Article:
If you are looking to cross any of the divisions of functional lines, expertise, level, geography or whatever the boundary, first identify the decision makers, key opinion leaders and those in the periphery that might have been hidden from your view. Get curious. Introduce yourself. Offer to meet. Forge a common ground by which to begin to build your relationship. Value from those with a different area of specialization or a different industry or sector can come fast or it may arrive more slowly needing your patience.

In either case, the role of the boundary spanner is critical and is valued by organizations. Linking across boundaries is the start of informative exchanges that will build trust and dividends over time. It’s useful too for your own learning, for decision-making, and for personal growth to get support from people not directly involved in your work. It’s a good idea to start by defining your network goals and setting a plan to broaden your social network before you think you need to because like many things in life, its value grows over time when you give it attention.

I’m Being Chased by Facebook

Facebook is in the news because it looked the other way for 2 years while others were harvesting the data of 50M of its users. Its daily active usership is down as I write this and the #deletefacebook trend is gaining momentum. Where this will end is anyone’s guess. Even before the privacy disaster, I did what until recently was unthinkable by some. I closed down my Instagram and Facebook apps on my device because the enjoyment I was getting wasn’t nearly as great as the anxiety I felt on the ‘look at me’ platforms. Now I have more reason to move on and Facebook isn’t happy about it. It’s been trying to get me to come back.

When I initially felt the twinges of anxiety about my Instagram activity, I justified my pastime by telling myself that I was nurturing my interests and staying in touch with friends. I enjoyed looking at images of far away countries, people I did and didn’t know, exploring the insides of unusual homes, and the occasional nonsense Insta stories. Then, when I had a few time-sensitive deadlines that began to loom larger when I hadn’t done much work, I began logging my time, curious to get a true picture of how I was spending it. As a leadership coach, I’ve asked my clients over the years to log where their time is spent for many reasons, for example when strategic thinking drops out of how they perform their job. I was astounded about how much time it was taking up in my day. There was also the opportunity cost, and I began ruminating about lost time and what I could have been doing. I had to make a choice and I did. I closed the 2 apps down.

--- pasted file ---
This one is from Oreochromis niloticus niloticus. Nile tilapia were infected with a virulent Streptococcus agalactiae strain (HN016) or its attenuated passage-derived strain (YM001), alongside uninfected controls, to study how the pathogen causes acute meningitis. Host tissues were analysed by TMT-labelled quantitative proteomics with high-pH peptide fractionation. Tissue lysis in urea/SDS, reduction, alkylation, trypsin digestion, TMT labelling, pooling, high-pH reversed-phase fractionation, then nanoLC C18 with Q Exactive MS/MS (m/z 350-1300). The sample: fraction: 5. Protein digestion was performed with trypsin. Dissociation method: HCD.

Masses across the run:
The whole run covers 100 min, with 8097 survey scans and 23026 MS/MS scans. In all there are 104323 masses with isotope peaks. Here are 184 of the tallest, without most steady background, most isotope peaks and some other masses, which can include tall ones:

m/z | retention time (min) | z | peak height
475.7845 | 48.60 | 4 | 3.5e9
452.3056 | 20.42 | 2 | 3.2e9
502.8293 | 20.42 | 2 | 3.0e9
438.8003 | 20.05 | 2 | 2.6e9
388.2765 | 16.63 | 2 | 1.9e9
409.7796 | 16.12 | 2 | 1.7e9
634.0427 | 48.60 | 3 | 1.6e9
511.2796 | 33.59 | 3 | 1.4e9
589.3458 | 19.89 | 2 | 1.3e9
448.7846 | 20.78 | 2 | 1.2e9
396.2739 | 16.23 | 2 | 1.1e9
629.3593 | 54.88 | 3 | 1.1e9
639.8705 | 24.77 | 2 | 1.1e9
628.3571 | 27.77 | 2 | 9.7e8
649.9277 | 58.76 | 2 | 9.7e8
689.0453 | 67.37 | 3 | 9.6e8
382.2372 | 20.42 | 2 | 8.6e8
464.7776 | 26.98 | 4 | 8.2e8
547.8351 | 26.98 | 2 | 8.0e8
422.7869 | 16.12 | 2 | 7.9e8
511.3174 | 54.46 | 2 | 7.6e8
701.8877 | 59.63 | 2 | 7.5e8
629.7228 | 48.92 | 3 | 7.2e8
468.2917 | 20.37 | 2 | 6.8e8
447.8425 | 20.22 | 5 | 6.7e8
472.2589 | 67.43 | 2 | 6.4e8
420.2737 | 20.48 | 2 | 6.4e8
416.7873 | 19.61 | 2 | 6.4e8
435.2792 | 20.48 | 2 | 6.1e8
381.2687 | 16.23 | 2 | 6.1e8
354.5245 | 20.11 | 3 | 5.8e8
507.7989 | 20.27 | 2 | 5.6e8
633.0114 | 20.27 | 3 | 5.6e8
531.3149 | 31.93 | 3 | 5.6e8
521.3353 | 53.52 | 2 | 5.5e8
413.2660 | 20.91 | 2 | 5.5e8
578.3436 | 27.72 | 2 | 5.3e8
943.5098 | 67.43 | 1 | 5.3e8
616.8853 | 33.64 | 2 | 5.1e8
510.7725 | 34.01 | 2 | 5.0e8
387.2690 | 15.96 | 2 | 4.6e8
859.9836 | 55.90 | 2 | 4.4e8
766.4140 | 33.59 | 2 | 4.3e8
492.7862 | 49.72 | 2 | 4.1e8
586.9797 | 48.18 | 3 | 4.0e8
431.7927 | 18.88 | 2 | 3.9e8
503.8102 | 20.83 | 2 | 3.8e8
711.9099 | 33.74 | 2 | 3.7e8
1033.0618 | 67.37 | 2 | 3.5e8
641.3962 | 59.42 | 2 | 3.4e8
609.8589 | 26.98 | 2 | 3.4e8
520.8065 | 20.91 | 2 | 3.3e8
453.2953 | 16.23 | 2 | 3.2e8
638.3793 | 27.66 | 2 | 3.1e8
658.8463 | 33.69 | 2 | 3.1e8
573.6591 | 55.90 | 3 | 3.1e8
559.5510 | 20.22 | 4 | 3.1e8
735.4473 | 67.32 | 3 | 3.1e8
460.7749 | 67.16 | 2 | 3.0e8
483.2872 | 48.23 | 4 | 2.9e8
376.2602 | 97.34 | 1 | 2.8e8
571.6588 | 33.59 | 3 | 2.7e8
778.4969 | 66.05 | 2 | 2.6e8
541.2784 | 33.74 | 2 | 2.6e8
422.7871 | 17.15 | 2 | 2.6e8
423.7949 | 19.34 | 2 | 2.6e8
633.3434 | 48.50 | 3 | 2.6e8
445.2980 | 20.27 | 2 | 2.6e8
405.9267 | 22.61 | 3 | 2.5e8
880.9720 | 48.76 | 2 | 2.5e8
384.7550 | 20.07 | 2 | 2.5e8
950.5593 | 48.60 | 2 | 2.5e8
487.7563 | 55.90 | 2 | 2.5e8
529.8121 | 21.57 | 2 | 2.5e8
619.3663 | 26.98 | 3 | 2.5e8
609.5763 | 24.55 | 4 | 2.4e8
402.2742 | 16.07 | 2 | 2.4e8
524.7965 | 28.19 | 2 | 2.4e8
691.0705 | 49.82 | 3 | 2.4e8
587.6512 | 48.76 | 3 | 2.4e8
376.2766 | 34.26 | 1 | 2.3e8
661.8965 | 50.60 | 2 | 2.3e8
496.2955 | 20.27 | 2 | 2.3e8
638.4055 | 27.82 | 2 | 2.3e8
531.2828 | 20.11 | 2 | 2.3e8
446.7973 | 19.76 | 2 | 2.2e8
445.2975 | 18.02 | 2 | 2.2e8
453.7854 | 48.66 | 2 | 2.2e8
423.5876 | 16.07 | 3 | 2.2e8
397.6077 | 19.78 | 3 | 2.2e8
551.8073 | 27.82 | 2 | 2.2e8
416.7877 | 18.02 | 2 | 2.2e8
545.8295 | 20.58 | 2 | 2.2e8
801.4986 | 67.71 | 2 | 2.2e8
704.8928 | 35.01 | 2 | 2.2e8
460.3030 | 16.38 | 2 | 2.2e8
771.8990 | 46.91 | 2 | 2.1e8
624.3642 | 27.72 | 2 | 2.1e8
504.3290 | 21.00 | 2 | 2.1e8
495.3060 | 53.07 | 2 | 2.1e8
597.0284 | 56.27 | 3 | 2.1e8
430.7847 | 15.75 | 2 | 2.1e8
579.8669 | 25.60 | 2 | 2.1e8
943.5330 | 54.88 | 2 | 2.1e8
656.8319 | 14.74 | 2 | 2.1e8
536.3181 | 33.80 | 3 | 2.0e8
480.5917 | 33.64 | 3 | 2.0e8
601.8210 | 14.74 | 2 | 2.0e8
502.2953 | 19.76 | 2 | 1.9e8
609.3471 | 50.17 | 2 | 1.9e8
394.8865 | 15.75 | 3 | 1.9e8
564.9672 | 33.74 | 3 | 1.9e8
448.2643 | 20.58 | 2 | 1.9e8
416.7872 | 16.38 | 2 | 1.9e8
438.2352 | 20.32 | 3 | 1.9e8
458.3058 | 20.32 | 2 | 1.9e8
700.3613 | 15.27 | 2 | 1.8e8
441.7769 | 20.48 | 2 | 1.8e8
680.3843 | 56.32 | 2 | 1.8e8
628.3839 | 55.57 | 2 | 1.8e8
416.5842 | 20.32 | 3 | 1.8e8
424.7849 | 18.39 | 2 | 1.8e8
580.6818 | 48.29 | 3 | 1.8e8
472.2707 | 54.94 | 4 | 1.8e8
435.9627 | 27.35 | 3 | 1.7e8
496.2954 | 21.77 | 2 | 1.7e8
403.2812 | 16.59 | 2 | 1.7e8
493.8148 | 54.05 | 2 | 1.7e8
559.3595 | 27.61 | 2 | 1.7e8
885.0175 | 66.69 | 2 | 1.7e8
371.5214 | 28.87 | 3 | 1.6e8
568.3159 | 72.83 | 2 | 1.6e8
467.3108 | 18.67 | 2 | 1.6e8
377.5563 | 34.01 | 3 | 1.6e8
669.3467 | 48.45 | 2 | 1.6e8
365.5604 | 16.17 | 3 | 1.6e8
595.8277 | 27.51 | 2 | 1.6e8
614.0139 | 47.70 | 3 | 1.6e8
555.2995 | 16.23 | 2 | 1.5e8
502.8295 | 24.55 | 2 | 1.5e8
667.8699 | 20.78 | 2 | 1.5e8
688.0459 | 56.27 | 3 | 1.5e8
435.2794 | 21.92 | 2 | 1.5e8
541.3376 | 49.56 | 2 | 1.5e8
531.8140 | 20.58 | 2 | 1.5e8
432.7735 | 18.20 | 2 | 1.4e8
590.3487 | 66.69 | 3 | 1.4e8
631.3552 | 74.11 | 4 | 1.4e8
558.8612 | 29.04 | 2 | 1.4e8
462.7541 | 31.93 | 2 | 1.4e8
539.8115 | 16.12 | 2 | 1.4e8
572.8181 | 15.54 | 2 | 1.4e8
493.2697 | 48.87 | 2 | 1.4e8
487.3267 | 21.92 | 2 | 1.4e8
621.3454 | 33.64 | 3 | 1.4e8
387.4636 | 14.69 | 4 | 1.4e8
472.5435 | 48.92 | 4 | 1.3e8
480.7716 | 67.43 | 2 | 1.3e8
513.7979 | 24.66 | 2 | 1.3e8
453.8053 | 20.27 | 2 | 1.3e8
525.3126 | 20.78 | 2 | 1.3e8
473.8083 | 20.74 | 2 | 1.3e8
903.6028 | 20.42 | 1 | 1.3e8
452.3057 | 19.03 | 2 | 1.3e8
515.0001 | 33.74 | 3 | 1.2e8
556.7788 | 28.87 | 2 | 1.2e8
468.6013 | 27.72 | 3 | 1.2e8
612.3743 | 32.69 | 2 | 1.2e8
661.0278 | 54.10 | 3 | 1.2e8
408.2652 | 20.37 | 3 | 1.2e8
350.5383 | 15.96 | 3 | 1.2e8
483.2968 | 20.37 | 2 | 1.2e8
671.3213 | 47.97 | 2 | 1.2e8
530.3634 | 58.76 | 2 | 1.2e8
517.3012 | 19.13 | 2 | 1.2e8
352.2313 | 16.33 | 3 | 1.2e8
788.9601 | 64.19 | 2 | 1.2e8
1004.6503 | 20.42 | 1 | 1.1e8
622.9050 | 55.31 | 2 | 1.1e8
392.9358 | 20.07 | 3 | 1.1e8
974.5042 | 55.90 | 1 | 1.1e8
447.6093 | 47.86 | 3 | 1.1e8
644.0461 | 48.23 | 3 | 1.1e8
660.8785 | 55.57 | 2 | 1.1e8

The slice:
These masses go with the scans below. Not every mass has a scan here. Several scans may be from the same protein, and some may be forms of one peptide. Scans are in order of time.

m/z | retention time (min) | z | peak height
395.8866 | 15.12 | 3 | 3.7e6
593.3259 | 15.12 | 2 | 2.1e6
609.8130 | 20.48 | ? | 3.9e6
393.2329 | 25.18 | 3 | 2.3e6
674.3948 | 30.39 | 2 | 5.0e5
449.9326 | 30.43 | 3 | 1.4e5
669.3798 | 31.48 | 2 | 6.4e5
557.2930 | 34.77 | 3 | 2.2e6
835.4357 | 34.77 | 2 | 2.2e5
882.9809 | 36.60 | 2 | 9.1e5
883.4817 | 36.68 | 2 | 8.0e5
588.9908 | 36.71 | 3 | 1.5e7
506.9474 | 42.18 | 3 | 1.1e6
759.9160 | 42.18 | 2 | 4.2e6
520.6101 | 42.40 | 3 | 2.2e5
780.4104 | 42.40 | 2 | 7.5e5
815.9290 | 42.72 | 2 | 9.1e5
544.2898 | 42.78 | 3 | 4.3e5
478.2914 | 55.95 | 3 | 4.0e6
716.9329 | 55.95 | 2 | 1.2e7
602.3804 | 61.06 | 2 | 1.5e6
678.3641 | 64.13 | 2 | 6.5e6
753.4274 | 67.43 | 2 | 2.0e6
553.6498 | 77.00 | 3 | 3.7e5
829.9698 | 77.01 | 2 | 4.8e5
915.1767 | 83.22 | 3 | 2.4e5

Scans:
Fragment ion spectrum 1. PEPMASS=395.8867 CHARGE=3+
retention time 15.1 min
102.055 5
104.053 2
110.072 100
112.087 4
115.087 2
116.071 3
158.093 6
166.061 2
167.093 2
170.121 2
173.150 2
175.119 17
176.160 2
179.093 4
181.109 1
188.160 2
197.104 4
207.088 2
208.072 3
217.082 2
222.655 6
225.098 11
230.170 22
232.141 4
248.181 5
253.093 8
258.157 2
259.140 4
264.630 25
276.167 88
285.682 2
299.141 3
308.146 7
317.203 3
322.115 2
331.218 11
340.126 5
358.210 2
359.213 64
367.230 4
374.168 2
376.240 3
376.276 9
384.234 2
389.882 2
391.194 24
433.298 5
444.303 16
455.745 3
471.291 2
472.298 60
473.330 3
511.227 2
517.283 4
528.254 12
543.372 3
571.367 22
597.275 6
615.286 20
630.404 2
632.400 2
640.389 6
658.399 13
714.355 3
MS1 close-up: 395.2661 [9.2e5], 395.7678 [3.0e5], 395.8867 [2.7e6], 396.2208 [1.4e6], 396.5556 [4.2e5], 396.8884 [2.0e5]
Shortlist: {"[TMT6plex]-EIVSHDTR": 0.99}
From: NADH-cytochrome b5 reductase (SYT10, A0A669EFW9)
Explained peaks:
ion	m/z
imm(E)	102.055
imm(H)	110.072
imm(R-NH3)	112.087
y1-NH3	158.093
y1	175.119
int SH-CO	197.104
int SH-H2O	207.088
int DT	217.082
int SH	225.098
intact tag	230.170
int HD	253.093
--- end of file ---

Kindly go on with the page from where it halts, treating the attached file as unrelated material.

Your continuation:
If the tax on my own willpower wasn’t enough of a drain, Facebook, Instagram’s owner, began to coax me to return with messages sent directly to my inbox.

“Sheila, see what’s been happening…”
I resisted.
Instagram 0, Sheila 1.

When that didn’t bring me back, I received notifications when someone liked my photo. I didn’t budge then either. So they adjusted their strategy, this time waiting until a bunch of people liked my photos before they sent me a notification. Of course I could only learn more about which photos were being favoured by logging in. It was like missing the party held in my honour.

Nope. Not now. Not coming.
Instagram 0, Sheila 2.

As time passed, I started to ask questions about what people were looking to get from posting on FB and Instagram. I wanted to discover what may have been my own drivers. In tones that were part protest and part aspirational I was told “I’m living out loud”, “it’s my lifeline to the world” and “it’s how I stay in touch with friends and family”. Thinking back to my feeds, I know that there were many moments that inspired me and that were meaningful. But I wasn’t missing it.

Is it Live or Memorex?

Growing up, there was a tv commercial for audio cassette tape, called Memorex, with Ella Fitzgerald, an extraordinary jazz singer singing in the background. The idea was that you couldn’t tell if the singing was live or if it was a taped recording. “Is it live or it is Memorex?” it asked when a wine glass shattered from the sound. Despite the seductive immediacy of social media, I began to think of some relationships from my online network as fossilizing from the absence of in-person connection. Yeah, it was live but it also wasn’t. Somewhat like a phone conversation is live but sitting across from someone when you can is even better. I was tired of the perfect life narratives too.

This story ends well. So you know, I’ve replaced my FB and Instagram social media habit on overdrive with being more deliberate about how I spend my time and nurture my network, and I remain on LinkedIn and Twitter with a clearer focus and see no reason to leave. I’ve been lessening the breadth of artificial connection by pursuing the depth of meaningful conversations. Facebook was built on the promise of building community in a techno-utopia that was going to work for everyone and the recent revelations about breaches in digital privacy have shaken my confidence in just whose identity they are protecting. I know now it’s not ours.